The main physical diseases that contributed to hospitalization of subjects are shown in Table 3. Cancers and cerebrovascular diseases were more common in the geriatric group, while trauma and other neurological diseases were less common. More geriatric patients suffered from two or more physical diseases at the time of hospitalization.

Table 3.  . The main physical diseases contributing to hospitalization
 Non-geriatric group
(n = 100)
Geriatric group
(n = 100)
P-value (χ2)
  • *

    P < 0.05;

  • **

    P < 0.1.

Cancer 9 (9%)17 (17%)0.093**
Cerebrovascular 7 (7%)15 (15%)0.071**
Infections 5 (5%)10 (10%)0.179
Metabolic18 (18%)10 (10%)0.103
Trauma or Orthopedic21 (21%) 9 (9%)0.017*
Renal 5 (5%) 9 (9%)0.171
Cardiovascular 3 (3%) 8 (8%)0.121
Gastrointestinal10 (10%) 7 (7%)0.447
Hepato-biliary 9 (9%) 6 (6%)0.421
Pulmonary 3 (3%) 5 (5%)0.470
Neurological 7 (7%) 2 (2%)0.088**
Others 3 (3%) 2 (2%) 
Multiple physical illnesses30 (30%)62 (62%)0.000*

Psychiatric diagnosis

Psychiatric diagnoses among the geriatric referrals are shown in Table 4. Of these diagnoses, organic mental disorder (including dementia, delirium and others) was most common, occurring in 79% of geriatric patients. Depressive disorders, the next most common diagnosis, were diagnosed in 13%. In the non-geriatric group, the most common diagnosis was organic mental disorder (29%), followed by adjustment disorders (22%), and others. Organic mental disorders were significantly higher in the geriatric group, while adjustment disorders, substance related disorders, and psychotic disorders were more common in the non-geriatric group.

Table 4.  . Psychiatric diagnosis
 Non-geriatric group
(n = 100)
Geriatric group
(n = 100)
P-value (χ2)
  • *

    P < 0.05;

  • **

    P < 0.1.

Organic mental disorder29 (29%)79 (79%)0.000*
 Dementia 0 (0%) 5 (5%)0.024*
 Delirium19 (19%)61 (61%)0.000*
 Others10 (10%)13 (13%)0.506
Depressive disorders15 (15%)13 (13%)0.684
 Major depressive disorder 6 (6%) 4 (4%)0.516
 Dysthymic disorder 2 (2%) 5 (5%)0.248
 Not otherwise specified 7 (7%) 4 (4%)0.352
Bipolar I disorder 0 (0%) 1 (1%) 
Psychotic disorder 8 (8%) 1 (1%)0.017*
 Schizophrenia 5 (5%) 0 (0%)0.024*
 Delusional disorder 0 (0%) 1 (1%) 
 Not otherwise specified 3 (3%) 0 (0%)0.081
Adjustment disorder22 (22%) 4 (4%)0.000*
 With depressed mood16 (16%) 4 (4%)0.005*
 With anxiety 3 (3%) 0 (0%)0.081
 With mixed mood 3 (3%) 0 (0%)0.081
Substance-related disorder (abuse or dependence)10 (10%) 1 (1%)0.05**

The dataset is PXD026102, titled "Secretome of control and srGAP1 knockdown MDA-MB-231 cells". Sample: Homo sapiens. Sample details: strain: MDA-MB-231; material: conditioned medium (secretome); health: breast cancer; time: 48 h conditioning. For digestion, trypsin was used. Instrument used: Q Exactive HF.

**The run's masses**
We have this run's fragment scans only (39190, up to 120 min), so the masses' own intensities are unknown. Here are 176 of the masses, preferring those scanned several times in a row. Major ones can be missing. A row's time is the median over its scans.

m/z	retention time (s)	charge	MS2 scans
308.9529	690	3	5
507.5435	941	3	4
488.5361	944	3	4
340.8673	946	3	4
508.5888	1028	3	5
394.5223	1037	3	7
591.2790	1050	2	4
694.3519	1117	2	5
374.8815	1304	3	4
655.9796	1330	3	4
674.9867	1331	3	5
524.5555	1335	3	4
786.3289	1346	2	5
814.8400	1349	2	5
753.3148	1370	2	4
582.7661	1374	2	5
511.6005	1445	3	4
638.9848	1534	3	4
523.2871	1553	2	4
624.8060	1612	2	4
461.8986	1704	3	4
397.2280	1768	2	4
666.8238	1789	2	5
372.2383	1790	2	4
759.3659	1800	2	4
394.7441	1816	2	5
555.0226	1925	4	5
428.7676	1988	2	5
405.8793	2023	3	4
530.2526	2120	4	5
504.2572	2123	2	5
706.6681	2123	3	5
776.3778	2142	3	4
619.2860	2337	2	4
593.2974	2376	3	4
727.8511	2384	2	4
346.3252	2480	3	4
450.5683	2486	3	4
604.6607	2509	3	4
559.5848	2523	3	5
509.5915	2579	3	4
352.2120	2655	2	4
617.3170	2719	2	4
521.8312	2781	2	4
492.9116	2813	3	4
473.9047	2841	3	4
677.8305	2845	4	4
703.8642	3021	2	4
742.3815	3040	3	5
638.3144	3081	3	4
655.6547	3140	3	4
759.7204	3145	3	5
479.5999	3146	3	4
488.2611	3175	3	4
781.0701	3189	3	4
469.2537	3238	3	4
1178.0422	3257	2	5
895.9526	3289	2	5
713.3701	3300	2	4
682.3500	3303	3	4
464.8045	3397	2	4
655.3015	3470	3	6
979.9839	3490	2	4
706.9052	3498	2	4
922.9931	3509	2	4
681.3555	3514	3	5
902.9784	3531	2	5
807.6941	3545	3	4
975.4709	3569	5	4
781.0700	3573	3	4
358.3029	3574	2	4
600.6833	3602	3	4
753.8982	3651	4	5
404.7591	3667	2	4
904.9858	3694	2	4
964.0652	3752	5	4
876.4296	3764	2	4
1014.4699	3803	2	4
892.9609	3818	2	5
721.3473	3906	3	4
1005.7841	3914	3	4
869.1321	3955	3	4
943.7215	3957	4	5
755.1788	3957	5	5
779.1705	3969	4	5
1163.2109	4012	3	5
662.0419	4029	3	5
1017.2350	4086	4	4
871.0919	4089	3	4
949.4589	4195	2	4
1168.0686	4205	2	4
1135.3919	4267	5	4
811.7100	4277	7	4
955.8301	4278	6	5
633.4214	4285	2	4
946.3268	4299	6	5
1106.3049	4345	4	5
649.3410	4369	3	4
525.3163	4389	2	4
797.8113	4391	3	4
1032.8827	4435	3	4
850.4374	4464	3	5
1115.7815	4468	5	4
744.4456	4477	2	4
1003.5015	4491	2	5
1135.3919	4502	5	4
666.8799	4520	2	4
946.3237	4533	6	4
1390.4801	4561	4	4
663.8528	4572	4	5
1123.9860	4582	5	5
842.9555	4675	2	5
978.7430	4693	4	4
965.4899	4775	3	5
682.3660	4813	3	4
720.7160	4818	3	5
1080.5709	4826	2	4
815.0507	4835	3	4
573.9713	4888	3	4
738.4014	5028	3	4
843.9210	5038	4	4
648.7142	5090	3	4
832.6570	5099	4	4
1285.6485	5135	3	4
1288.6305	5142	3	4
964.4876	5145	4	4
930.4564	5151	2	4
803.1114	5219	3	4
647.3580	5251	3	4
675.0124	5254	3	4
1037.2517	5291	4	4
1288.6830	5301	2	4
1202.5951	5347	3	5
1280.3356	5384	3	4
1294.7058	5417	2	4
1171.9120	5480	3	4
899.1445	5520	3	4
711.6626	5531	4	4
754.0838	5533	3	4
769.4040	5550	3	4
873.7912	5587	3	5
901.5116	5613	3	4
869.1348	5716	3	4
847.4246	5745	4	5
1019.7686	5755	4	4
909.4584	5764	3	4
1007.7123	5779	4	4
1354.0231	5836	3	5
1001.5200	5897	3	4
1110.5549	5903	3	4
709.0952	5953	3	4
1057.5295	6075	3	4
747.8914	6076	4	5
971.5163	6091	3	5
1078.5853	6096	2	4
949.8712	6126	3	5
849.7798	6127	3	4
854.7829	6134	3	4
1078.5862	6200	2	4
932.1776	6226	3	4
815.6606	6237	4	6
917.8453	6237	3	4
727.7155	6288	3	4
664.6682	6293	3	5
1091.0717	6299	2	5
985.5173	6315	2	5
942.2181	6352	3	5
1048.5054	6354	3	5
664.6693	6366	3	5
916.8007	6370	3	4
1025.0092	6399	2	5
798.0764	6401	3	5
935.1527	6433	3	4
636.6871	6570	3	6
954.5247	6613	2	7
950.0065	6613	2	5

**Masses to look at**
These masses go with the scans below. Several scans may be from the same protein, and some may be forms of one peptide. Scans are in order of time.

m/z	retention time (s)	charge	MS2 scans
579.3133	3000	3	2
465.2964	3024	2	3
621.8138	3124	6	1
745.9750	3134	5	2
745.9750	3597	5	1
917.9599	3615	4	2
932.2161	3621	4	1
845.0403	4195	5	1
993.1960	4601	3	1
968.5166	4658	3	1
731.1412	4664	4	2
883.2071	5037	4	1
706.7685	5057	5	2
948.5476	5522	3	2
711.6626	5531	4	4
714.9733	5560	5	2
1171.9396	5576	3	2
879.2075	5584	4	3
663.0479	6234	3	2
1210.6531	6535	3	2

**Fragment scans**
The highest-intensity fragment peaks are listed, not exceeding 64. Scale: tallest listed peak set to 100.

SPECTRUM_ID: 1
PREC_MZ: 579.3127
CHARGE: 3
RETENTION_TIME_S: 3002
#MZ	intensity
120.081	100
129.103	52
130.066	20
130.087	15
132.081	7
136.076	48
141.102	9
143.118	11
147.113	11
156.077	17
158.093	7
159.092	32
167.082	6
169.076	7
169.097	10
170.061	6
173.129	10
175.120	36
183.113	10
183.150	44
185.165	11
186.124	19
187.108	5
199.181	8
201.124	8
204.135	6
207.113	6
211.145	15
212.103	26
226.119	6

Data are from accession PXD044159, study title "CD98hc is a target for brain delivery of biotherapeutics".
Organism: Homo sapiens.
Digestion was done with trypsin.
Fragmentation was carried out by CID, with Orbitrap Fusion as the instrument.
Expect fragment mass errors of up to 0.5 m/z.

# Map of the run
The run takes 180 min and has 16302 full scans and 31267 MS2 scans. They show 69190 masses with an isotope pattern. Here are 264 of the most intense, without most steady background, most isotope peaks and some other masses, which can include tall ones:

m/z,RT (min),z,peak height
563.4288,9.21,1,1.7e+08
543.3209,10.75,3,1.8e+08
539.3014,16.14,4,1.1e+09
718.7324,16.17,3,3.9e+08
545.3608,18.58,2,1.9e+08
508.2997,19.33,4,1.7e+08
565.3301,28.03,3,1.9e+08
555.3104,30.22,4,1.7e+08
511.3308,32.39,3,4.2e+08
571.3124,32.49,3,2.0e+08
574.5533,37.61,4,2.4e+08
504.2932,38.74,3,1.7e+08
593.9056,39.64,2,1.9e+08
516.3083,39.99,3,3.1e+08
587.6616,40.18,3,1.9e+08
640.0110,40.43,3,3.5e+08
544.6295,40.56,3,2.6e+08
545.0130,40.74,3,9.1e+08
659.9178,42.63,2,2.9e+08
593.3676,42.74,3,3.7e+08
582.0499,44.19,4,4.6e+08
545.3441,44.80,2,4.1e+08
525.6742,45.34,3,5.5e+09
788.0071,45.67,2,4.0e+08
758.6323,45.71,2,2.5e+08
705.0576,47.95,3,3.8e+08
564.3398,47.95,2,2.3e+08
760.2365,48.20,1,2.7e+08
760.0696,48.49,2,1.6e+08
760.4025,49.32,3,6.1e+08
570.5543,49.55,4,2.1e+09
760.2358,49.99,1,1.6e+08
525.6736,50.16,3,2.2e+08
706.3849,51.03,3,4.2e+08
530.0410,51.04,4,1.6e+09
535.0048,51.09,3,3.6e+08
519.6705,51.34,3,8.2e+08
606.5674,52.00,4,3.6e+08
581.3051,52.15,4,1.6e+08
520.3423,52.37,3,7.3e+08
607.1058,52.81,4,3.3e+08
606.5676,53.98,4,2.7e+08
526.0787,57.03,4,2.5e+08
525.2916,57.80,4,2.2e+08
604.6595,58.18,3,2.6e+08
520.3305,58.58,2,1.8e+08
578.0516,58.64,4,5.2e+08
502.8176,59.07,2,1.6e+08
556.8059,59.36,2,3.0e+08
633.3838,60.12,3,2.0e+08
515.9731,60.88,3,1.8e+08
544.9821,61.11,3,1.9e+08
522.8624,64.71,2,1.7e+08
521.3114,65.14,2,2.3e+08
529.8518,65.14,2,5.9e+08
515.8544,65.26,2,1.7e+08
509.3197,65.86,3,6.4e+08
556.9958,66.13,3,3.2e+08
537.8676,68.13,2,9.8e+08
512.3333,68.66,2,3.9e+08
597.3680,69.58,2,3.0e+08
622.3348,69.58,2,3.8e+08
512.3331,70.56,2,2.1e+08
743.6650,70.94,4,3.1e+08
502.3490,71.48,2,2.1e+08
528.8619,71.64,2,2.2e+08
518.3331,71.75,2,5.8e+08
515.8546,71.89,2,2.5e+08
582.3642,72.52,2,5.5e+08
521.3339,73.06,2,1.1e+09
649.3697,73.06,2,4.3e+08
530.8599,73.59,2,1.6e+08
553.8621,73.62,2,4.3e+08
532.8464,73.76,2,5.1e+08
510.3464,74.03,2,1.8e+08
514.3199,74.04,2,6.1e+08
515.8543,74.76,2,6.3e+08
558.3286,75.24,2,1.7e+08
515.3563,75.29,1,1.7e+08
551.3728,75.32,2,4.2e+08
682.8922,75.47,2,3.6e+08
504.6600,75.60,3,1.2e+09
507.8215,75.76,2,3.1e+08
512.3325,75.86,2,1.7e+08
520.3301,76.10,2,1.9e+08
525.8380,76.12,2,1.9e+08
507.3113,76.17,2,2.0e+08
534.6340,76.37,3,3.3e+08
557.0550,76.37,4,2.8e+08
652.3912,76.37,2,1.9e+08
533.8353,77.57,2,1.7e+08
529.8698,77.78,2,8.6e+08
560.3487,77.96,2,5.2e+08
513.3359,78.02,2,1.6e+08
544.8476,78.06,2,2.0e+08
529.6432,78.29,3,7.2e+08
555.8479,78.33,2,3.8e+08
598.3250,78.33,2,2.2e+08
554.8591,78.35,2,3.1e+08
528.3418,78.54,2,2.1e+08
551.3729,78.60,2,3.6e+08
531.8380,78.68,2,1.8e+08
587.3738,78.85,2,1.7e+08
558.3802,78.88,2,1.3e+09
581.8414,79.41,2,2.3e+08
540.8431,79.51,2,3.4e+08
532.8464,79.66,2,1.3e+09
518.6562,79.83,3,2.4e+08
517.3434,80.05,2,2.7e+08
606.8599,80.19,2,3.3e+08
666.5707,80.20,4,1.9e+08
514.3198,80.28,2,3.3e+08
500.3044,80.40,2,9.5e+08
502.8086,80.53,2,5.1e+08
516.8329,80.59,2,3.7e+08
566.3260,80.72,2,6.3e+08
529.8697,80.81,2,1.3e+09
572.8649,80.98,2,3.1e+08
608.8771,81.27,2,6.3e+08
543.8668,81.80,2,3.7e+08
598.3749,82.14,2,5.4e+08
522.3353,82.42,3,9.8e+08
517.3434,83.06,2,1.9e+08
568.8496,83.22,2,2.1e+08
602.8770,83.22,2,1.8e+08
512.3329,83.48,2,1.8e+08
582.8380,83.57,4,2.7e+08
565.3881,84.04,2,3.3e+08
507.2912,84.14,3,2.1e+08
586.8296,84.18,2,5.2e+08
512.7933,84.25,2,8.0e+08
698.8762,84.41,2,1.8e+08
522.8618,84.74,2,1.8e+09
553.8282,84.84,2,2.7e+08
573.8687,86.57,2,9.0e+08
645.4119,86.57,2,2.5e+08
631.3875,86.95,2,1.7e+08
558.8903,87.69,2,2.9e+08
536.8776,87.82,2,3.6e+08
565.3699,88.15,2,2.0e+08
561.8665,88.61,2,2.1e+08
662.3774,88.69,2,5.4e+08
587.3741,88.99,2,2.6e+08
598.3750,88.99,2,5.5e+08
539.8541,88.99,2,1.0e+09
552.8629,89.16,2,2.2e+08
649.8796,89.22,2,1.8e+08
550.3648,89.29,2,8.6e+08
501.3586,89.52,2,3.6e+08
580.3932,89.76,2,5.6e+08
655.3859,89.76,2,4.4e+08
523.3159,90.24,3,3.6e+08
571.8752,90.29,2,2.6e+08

Anxiety disorder 3 (3%) 0 (0%)0.081
Others (pain disorder, sleep disorder etc.) 3 (3%) 1 (1%) 
No psychiatric diagnosis10 (10%) 0 (0%)0.01*

Treatment

Treatment recommendations, which included a broad range of biological, psychological and/or social approaches, are listed in Table 5. The most common recommendation was the use of psychotropic medication and was more common in the geriatric (98%) than the non-geriatric group (86%; P < 0.05). However, suggestions to combine pharmacotherapy and psychosocial approaches were also common (29% in the geriatric, and 22% in the non-geriatric group). One-third  of  patients  in  both  groups  were  recommended for follow up at the outpatient clinic. Eight patients in the geriatric group and 12 patients in the non-geriatric group were recommended to have further surveys in terms of differential diagnosis of unexplained physical symptoms or to determine the etiology of delirium.

Table 5.  . Suggestions of psychiatric consultation
 Non-geriatric group
(n = 100)
Geriatric group
(n = 100)
P-value (χ2)
  • *

    P < 0.05.

  • More than one suggestion coded.

  • For example: laboratory work-up, brain image study etc.

Psychotropic medication86 (86%)98 (98%)0.002*
 Psychotropic medication only47 (47%)50 (50%)0.671
Psychosocial intervention23 (23%)29 (29%)0.333
 Psychosocial intervention only 1 (1%)0 (0%) 
 Combined psychotropic medication and psychosocial intervention22 (22%)29 (29%)0.256
Psychiatric OPD f/u38 (38%)35 (35%)0.659
Further survey12 (12%)8 (8%)0.346

There was no gender difference between groups with regard to the following variables: the referring department, reason for referral, physical illness, and psychiatric diagnoses.

DISCUSSION

The data presented in this study, which showed that geriatric patients constituted one-fifth of all psychiatric referrals, is similar to data from related reports for other countries.7 However, the psychiatric consultation rate in geriatric inpatients was lower in our study than in studies from western countries.7,8